NEW YORK (Reuters) – Wall Street is facing a serious preliminary day, with growing concerns about the outcome in Washington adding to the nerves of the coronavirus pandemic and fading chances of a stimulus.
The Cboe volatility index, Wall Street’s “measure of fear,” jumped to 32.46, its highest closing level since Sept. 3, while the S&P 500 had the biggest one-day decline, with investors reluctant to buy before the vote.
“What we are seeing today are the people preparing for election night: raising money to keep capital, locking up capital gains at a lower rate and having cash for the growing possibility of lower prices. “Said Robert Phipps, director of Per Stirling Capital Management in Austin, Texas.
Investors are betting on Democratic contender Joe Biden to win by buying shares of alternative energy and cannabis stocks that are expected to take advantage of his policy proposals. Bond yields have risen, in part in anticipation of a greater incentive for the Biden administration.
Some of these bets looked a little weaker on Monday. For example, Invesco Solar̵
Before Monday, investors seemed to be picking up election-related volatility again, in anticipation of a clear victory. However, as shares fell, VIX futures rose along with the volatility index.
Market observers are now worried that the unexpected victory of President Donald Trump, a Republican, or the uncertain election result could lead to a drastic dissolution of positions similar to what happened in 2016, when investors were positioned primarily as president of Hillary Clinton.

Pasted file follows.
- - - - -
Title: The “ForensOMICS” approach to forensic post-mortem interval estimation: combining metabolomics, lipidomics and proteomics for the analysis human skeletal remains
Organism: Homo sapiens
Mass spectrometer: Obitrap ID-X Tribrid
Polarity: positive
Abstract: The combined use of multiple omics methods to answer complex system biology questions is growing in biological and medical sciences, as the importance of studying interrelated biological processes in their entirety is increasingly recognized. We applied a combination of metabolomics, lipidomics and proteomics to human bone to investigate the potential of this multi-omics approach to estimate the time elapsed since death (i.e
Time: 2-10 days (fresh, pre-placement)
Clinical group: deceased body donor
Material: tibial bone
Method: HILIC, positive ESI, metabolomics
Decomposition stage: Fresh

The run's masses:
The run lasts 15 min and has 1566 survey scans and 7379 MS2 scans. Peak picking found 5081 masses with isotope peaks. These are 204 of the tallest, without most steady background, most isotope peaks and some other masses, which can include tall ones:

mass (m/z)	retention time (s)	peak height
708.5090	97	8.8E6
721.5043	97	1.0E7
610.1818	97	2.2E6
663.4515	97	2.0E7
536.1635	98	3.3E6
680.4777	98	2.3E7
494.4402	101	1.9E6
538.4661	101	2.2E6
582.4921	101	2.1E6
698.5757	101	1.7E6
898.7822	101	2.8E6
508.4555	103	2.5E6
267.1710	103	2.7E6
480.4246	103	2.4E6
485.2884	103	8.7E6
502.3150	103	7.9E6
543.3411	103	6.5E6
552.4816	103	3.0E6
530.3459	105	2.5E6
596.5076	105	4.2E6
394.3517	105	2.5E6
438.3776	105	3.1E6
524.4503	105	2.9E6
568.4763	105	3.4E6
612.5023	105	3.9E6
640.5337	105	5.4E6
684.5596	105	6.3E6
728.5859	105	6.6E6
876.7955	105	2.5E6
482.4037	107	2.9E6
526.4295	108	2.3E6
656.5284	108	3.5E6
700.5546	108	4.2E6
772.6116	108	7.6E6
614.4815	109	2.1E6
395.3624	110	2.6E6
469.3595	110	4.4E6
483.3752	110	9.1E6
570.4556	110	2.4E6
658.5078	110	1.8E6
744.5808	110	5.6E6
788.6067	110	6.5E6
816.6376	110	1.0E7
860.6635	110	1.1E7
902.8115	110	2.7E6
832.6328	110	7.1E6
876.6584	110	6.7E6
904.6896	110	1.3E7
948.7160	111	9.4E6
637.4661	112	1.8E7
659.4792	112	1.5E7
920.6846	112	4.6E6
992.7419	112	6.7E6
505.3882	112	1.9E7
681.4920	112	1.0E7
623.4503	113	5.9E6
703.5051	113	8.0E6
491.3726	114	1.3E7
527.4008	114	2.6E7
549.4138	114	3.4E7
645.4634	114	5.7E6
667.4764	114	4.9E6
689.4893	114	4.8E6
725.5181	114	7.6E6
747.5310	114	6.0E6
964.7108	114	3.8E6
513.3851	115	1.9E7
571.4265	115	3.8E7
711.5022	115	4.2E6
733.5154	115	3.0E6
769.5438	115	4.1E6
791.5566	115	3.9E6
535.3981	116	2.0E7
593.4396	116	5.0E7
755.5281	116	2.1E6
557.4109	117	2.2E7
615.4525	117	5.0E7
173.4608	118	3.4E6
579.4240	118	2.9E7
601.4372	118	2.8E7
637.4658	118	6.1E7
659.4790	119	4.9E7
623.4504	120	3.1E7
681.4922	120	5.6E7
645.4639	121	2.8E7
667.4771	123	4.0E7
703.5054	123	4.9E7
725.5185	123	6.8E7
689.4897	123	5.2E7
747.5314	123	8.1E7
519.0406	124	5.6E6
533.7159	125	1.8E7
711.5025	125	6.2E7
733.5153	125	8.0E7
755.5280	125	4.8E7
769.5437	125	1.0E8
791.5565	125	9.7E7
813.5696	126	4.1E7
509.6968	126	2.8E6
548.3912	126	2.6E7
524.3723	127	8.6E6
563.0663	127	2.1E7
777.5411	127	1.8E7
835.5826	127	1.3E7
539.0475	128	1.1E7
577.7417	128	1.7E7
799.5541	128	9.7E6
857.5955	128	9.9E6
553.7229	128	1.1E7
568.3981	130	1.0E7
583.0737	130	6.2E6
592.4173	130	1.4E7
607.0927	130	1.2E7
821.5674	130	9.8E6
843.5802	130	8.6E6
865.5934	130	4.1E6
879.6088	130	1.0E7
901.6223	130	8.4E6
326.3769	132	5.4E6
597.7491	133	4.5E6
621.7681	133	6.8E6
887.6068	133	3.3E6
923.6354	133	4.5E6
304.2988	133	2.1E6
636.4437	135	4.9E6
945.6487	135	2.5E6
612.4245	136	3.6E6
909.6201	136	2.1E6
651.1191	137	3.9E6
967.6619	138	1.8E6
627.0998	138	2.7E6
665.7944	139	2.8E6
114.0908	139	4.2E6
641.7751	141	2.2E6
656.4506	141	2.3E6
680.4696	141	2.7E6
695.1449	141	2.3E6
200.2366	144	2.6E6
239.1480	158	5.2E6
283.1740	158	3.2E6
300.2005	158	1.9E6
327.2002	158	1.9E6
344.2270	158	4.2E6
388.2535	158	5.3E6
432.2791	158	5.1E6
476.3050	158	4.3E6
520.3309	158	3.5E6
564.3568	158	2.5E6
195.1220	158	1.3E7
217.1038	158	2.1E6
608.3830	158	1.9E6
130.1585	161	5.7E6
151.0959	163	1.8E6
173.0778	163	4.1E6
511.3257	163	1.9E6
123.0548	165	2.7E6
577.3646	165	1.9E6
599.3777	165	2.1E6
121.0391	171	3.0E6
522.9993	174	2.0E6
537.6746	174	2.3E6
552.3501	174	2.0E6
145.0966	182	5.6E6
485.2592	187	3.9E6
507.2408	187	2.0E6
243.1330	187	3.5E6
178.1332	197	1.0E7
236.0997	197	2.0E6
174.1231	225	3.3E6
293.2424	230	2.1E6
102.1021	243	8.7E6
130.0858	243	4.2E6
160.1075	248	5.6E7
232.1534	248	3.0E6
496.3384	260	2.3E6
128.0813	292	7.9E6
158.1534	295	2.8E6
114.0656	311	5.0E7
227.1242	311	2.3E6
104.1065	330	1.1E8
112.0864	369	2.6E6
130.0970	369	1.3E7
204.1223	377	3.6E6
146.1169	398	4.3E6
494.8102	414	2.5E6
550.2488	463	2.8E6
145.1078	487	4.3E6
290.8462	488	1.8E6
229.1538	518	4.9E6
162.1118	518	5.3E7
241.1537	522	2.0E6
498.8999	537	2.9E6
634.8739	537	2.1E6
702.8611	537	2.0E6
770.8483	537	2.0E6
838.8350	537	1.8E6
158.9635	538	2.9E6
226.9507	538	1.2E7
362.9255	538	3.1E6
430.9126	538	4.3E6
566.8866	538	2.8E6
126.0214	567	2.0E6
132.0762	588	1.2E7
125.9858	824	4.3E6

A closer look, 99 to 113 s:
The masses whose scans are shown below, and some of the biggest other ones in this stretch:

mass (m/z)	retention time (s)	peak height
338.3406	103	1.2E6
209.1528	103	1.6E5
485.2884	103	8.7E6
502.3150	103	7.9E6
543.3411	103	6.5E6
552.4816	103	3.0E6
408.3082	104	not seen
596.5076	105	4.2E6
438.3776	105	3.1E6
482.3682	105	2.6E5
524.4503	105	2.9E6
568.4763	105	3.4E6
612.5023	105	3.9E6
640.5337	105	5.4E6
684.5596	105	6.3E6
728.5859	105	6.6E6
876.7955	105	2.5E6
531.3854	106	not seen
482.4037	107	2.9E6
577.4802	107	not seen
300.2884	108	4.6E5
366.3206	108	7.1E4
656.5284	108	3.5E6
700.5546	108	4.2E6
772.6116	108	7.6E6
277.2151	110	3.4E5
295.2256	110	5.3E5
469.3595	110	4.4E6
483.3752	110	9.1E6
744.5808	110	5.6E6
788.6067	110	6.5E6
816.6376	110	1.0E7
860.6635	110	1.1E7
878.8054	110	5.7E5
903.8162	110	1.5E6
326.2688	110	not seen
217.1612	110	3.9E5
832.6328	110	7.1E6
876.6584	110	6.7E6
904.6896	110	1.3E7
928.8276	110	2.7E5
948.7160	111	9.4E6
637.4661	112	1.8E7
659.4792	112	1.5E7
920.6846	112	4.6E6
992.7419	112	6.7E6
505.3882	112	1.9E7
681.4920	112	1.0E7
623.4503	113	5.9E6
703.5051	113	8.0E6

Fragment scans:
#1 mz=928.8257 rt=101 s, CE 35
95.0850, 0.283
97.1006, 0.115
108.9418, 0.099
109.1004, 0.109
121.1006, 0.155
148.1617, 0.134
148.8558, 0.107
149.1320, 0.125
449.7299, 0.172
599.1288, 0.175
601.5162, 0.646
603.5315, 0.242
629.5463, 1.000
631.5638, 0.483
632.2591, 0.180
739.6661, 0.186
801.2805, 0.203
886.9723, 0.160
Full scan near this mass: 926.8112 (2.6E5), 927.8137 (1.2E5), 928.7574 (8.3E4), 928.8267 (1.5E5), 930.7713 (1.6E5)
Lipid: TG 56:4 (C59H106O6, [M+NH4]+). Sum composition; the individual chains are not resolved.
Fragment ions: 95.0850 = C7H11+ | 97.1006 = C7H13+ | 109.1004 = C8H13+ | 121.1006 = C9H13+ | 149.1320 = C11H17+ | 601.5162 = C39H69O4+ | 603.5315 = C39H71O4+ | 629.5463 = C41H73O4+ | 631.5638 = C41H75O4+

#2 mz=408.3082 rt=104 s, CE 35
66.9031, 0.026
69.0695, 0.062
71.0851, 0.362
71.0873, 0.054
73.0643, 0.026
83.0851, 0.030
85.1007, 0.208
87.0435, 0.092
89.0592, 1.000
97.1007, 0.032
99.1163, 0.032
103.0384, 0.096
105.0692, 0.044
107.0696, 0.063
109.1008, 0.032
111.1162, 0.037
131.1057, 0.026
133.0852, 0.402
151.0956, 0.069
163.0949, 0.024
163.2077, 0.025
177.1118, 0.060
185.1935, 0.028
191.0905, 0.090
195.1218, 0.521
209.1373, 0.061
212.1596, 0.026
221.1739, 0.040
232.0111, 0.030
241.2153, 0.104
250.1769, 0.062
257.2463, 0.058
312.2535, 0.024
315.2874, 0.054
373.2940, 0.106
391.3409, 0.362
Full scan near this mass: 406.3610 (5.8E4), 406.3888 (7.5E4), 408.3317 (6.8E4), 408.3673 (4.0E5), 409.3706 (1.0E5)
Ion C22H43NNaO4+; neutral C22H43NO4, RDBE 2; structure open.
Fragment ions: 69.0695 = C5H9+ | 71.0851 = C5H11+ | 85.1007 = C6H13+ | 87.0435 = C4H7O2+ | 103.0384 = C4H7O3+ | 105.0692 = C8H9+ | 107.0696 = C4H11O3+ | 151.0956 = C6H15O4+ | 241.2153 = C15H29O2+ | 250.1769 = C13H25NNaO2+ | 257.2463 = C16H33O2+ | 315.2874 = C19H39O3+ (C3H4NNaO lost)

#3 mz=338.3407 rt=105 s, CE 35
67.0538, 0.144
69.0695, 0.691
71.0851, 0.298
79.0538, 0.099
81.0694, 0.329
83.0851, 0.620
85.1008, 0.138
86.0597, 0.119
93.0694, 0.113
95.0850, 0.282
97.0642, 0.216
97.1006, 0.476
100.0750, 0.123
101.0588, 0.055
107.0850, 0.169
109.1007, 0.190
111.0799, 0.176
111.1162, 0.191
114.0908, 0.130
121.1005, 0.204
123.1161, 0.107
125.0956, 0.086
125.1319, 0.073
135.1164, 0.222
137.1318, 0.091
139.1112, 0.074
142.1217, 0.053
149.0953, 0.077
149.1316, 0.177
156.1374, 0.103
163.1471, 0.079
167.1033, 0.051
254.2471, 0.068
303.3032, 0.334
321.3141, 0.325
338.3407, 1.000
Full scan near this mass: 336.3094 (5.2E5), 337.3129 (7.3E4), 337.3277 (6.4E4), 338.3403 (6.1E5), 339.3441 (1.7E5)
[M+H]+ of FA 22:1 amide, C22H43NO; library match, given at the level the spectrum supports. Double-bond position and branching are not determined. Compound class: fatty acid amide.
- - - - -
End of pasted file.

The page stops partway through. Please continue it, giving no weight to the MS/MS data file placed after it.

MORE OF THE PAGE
Biden still leads the national polls by 7.9 percentage points, although Trump has increased his position in the states of Georgia and Michigan, according to poll aggregator RealClearPolitics.
Trump’s surprise victory could lead to a post-election jump similar to the one in 2016 here, when a rally of drug manufacturers and financial companies helped reverse deep losses overnight and pushed the S&P 500 by more than 1%, beginning of jump at the end of the year.
JP Morgan analysts said Monday that the best stock result was Trump’s “orderly” victory, with the S&P 500 potentially catapulting to 3,900. A divided government could be net positive, they said, while the Democratic White House and Congress will be neutral with the potential for a greater incentive weighted by higher corporate taxes.
Signs of an imminent election usually lead to greater instability on election day, said King Lip, chief strategist at Baker Avenue Asset Management in San Francisco.
“Polls seem to be shrinking … and what it’s causing is just more uncertainty,” he said.
Overall, the S&P 500 has grown by about 5% for the year so far and remains by about 5% below its record level since the beginning of September. Since then, the much-anticipated tax incentive bill in Washington has stalled and the United States has published its highest new coronavirus cases.
Monday’s deep stock market slumps were “related to a lack of stimulus package and fears of the upcoming election,” said Tim Grisky, chief investment strategist at the Inverness Council in New York. “There is nervousness on both issues.”
Additional reporting by Stephen Culp; writing and additional reports by David Randall; editing by Megan Davis and David Gregorio